As a result, by common consent in 1941, the Leatherhead Allotments and Gardens Association and all its peacetime activities were again suspended for the duration of the war.   The elected committee remained active to help oversee and promote these important wartime activities.   At their peak, in 1941, some 541 allotments were in cultivation under the control of the Company.  Based on this relationship, during the Second World War, arrangements were made by the Board of Agriculture to provide garden lime at special discount prices to anyone owning an allotment under the control of the Company.   This arrangement subsequently developed into the provision of ‘The Hut’, which in its later guise of ‘The Store’ continues today.   During the Second World War, the land at the Leatherhead Foundry site adjacent to Rye Brook was requisitioned for allotments, under the control of the Association, but in 1954, Leatherhead Urban District Council reclaimed it for future industrial development.

The Society's Resurrection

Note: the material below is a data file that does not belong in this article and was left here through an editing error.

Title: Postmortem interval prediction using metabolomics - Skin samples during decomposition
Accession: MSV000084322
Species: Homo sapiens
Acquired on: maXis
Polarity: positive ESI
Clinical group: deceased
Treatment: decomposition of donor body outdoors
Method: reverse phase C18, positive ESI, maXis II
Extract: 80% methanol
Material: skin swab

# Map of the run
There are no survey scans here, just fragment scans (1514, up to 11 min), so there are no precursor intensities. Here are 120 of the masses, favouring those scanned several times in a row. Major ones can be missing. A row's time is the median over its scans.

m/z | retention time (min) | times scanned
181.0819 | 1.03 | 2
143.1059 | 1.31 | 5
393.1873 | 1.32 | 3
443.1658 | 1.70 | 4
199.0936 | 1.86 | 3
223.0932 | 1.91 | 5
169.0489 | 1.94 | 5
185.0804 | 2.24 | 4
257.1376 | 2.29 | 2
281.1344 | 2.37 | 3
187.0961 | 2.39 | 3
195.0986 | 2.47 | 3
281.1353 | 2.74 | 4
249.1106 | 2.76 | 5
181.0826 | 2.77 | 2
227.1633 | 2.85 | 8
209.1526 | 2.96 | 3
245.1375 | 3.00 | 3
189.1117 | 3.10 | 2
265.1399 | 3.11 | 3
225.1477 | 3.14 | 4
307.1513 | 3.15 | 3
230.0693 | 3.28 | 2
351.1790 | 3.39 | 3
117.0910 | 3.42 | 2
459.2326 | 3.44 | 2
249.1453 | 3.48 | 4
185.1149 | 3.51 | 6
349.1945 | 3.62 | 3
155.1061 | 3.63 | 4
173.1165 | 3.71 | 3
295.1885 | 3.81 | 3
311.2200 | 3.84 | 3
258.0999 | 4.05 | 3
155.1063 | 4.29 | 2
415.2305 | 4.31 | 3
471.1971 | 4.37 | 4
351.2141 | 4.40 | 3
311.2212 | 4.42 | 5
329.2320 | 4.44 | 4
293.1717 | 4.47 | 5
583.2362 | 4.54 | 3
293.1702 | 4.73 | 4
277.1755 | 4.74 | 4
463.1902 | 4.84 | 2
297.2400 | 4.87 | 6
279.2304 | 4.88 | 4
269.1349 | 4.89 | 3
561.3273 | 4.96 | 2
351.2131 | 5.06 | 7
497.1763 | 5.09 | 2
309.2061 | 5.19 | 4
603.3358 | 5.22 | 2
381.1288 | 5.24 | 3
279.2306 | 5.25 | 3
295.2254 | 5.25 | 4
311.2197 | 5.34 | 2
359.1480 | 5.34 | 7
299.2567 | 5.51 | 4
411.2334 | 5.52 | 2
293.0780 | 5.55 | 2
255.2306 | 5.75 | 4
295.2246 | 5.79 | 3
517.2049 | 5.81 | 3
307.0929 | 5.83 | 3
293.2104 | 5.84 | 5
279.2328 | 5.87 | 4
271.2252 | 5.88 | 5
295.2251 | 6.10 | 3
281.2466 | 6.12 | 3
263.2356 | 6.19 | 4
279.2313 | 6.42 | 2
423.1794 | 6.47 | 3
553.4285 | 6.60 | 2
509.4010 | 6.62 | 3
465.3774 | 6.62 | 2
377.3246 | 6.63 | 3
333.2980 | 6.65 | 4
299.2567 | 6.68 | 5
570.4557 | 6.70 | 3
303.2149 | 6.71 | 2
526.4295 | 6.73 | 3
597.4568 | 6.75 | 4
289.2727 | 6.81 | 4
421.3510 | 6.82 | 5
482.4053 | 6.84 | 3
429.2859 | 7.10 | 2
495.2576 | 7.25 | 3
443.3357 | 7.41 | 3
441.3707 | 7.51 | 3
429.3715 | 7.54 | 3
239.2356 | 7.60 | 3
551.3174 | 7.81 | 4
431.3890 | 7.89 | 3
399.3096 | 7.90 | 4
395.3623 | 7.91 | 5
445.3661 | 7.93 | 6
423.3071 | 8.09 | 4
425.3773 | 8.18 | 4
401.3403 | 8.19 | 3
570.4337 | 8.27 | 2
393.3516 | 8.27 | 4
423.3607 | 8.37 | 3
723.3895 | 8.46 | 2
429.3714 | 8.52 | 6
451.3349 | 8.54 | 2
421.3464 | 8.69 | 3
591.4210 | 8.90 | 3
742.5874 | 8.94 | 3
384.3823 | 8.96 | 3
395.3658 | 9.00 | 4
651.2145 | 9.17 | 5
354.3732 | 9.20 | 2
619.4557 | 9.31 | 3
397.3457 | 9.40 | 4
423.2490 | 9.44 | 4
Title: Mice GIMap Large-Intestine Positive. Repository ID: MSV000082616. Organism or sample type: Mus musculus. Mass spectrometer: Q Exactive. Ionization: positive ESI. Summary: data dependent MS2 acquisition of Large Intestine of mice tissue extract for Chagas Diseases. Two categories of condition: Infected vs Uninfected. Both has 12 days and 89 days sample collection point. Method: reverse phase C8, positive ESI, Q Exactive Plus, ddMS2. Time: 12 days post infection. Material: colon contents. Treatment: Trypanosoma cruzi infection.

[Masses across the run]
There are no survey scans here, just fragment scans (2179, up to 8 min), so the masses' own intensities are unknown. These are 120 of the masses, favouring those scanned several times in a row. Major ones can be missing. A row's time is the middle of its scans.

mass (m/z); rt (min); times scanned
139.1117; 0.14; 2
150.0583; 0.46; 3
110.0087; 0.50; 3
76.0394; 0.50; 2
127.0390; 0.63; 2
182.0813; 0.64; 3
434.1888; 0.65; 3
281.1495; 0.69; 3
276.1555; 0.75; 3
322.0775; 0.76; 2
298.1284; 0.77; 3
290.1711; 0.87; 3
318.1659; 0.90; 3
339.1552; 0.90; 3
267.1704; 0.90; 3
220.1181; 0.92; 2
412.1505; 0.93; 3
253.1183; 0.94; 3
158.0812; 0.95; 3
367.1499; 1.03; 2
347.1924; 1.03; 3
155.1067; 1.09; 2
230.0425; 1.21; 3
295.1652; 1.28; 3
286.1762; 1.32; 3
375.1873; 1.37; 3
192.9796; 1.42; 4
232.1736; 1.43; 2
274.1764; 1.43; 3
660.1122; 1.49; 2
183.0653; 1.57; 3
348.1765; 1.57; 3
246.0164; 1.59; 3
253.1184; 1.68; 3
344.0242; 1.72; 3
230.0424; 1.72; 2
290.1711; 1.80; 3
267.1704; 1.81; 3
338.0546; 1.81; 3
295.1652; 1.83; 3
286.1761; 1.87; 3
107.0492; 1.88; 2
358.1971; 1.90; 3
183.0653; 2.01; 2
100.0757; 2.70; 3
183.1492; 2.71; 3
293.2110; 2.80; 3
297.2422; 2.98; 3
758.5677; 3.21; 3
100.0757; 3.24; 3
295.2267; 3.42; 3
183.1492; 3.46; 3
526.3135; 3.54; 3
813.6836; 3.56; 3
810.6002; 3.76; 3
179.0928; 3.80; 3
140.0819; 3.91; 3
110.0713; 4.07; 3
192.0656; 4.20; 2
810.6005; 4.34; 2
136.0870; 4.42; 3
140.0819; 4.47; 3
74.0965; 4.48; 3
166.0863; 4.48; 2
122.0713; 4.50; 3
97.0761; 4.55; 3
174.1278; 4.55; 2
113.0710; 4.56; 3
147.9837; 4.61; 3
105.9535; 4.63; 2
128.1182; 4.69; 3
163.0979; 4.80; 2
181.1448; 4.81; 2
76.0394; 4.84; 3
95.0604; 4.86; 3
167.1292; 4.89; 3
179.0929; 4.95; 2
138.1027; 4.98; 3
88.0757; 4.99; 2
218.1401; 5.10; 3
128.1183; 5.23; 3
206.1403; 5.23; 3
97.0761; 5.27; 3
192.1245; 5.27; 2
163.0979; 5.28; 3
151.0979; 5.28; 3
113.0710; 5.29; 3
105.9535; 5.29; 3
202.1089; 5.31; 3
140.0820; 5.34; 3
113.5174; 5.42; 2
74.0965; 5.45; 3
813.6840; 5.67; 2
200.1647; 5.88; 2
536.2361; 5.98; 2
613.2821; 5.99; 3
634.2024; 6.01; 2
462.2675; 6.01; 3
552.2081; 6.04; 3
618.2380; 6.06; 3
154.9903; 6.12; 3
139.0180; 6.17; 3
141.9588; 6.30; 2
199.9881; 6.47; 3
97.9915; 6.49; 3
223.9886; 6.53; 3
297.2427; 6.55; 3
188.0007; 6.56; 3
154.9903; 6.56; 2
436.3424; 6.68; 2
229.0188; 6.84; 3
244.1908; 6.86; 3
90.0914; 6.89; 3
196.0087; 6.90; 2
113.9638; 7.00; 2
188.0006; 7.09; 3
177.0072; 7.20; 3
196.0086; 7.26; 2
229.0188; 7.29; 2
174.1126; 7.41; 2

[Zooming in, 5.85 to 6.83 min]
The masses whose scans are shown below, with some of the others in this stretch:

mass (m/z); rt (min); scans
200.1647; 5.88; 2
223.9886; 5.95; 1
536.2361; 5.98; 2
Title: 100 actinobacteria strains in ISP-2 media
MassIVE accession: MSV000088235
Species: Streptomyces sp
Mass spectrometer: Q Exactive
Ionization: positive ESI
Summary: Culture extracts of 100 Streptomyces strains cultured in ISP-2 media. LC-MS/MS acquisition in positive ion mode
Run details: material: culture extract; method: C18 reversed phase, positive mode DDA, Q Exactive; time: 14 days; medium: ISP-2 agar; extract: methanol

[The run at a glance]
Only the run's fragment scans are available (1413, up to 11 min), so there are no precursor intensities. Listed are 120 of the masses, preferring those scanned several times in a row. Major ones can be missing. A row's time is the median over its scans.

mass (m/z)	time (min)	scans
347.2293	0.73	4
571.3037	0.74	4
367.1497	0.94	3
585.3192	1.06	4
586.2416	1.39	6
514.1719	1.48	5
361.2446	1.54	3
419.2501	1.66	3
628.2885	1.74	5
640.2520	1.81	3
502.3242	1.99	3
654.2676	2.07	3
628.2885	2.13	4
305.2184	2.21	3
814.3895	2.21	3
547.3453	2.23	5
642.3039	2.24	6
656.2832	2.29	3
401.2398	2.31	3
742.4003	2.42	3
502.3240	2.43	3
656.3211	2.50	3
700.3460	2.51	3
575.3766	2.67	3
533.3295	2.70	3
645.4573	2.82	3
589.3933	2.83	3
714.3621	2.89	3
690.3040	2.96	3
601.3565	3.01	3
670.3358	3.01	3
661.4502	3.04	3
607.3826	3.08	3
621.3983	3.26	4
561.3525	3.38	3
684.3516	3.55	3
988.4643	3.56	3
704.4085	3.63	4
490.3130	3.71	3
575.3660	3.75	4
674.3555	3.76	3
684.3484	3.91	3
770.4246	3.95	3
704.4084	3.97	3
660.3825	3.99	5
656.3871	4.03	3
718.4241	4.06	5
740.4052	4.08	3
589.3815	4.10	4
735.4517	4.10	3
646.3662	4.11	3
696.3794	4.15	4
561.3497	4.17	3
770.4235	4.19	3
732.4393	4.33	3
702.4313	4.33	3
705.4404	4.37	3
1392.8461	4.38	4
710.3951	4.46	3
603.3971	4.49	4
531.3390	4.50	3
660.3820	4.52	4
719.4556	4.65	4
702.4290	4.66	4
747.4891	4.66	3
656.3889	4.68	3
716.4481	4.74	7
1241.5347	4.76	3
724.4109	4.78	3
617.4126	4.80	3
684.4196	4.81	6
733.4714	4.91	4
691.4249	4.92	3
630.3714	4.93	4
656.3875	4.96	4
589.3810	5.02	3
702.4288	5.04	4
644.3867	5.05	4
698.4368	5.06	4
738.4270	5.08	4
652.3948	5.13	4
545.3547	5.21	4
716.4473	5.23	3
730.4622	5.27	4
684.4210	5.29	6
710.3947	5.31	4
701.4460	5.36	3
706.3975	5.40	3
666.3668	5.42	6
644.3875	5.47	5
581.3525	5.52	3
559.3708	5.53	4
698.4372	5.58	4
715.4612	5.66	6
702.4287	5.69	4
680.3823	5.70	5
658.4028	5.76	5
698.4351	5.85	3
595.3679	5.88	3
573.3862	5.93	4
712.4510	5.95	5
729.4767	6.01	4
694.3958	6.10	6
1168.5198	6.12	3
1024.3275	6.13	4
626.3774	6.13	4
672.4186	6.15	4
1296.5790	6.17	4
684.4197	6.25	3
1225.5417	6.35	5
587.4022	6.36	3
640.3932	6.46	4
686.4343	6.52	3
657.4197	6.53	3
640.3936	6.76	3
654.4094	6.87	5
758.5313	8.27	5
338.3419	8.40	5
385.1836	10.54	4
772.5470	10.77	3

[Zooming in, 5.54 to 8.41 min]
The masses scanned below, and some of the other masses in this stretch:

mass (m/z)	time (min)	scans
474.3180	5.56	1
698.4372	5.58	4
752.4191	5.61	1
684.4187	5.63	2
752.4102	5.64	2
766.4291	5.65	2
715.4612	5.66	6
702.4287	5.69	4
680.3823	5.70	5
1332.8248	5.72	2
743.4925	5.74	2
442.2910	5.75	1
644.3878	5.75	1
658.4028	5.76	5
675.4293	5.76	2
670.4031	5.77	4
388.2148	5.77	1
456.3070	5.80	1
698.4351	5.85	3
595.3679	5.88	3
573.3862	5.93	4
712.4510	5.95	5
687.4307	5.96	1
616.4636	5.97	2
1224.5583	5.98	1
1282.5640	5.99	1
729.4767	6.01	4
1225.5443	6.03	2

In 1946 the Leatherhead Allotments and Gardens Association was resurrected by the surviving committee and began by taking over the sales’ role of the Company.   In 1948 the Board of Agriculture and Leatherhead Urban District Council offered the Association the use of the Warden’s Hut on the corner of Copthorne Road for the storage and sale of garden lime, pea and bean rods and ‘Growmore’ fertiliser at an annual rental of 5p.   From this time on it was always referred to as ‘The Hut’.   Subsequently, interest in the Association declined.   During the first eight years after the war, no Annual Shows were held and the activity of the Association was confined to the sale of garden lime and compost to allotment holders.   This rapid decline of the Association became so dire that in 1952, a proposal was made to wind up the Company and the Association.  This motion was defeated and the then Chairman resigned.   The remaining members then abandoned the Company and set about rejuvenating the Association.  Eventually, after several false starts, in 1954 the Annual Show was reinstated, initially for three years at the Fairfield Road Auction Rooms and subsequently at the Working Mens’ Club in Upper Fairfield Road, where it continued until 1966.   Since 1966, except for the years 1978 and 2002, when no show was held, and between 1995 and 2001 when it was held in Therfield School Hall, the Annual Show has been held annually at the Leatherhead Parish Hall.   By 1957, the Association’s membership had increased and ‘The Hut’ that had only nominally existed in 1956 saw a marked improvement in sales and as a result an additional storage shed was erected on the ‘Old Warden’s Post’ Hut site.   In 1958, a motion was carried at the Annual General meeting of the Association to change the organisation’s name back to its original, but with an updated spelling as Leatherhead Horticultural Society, as it remains to date.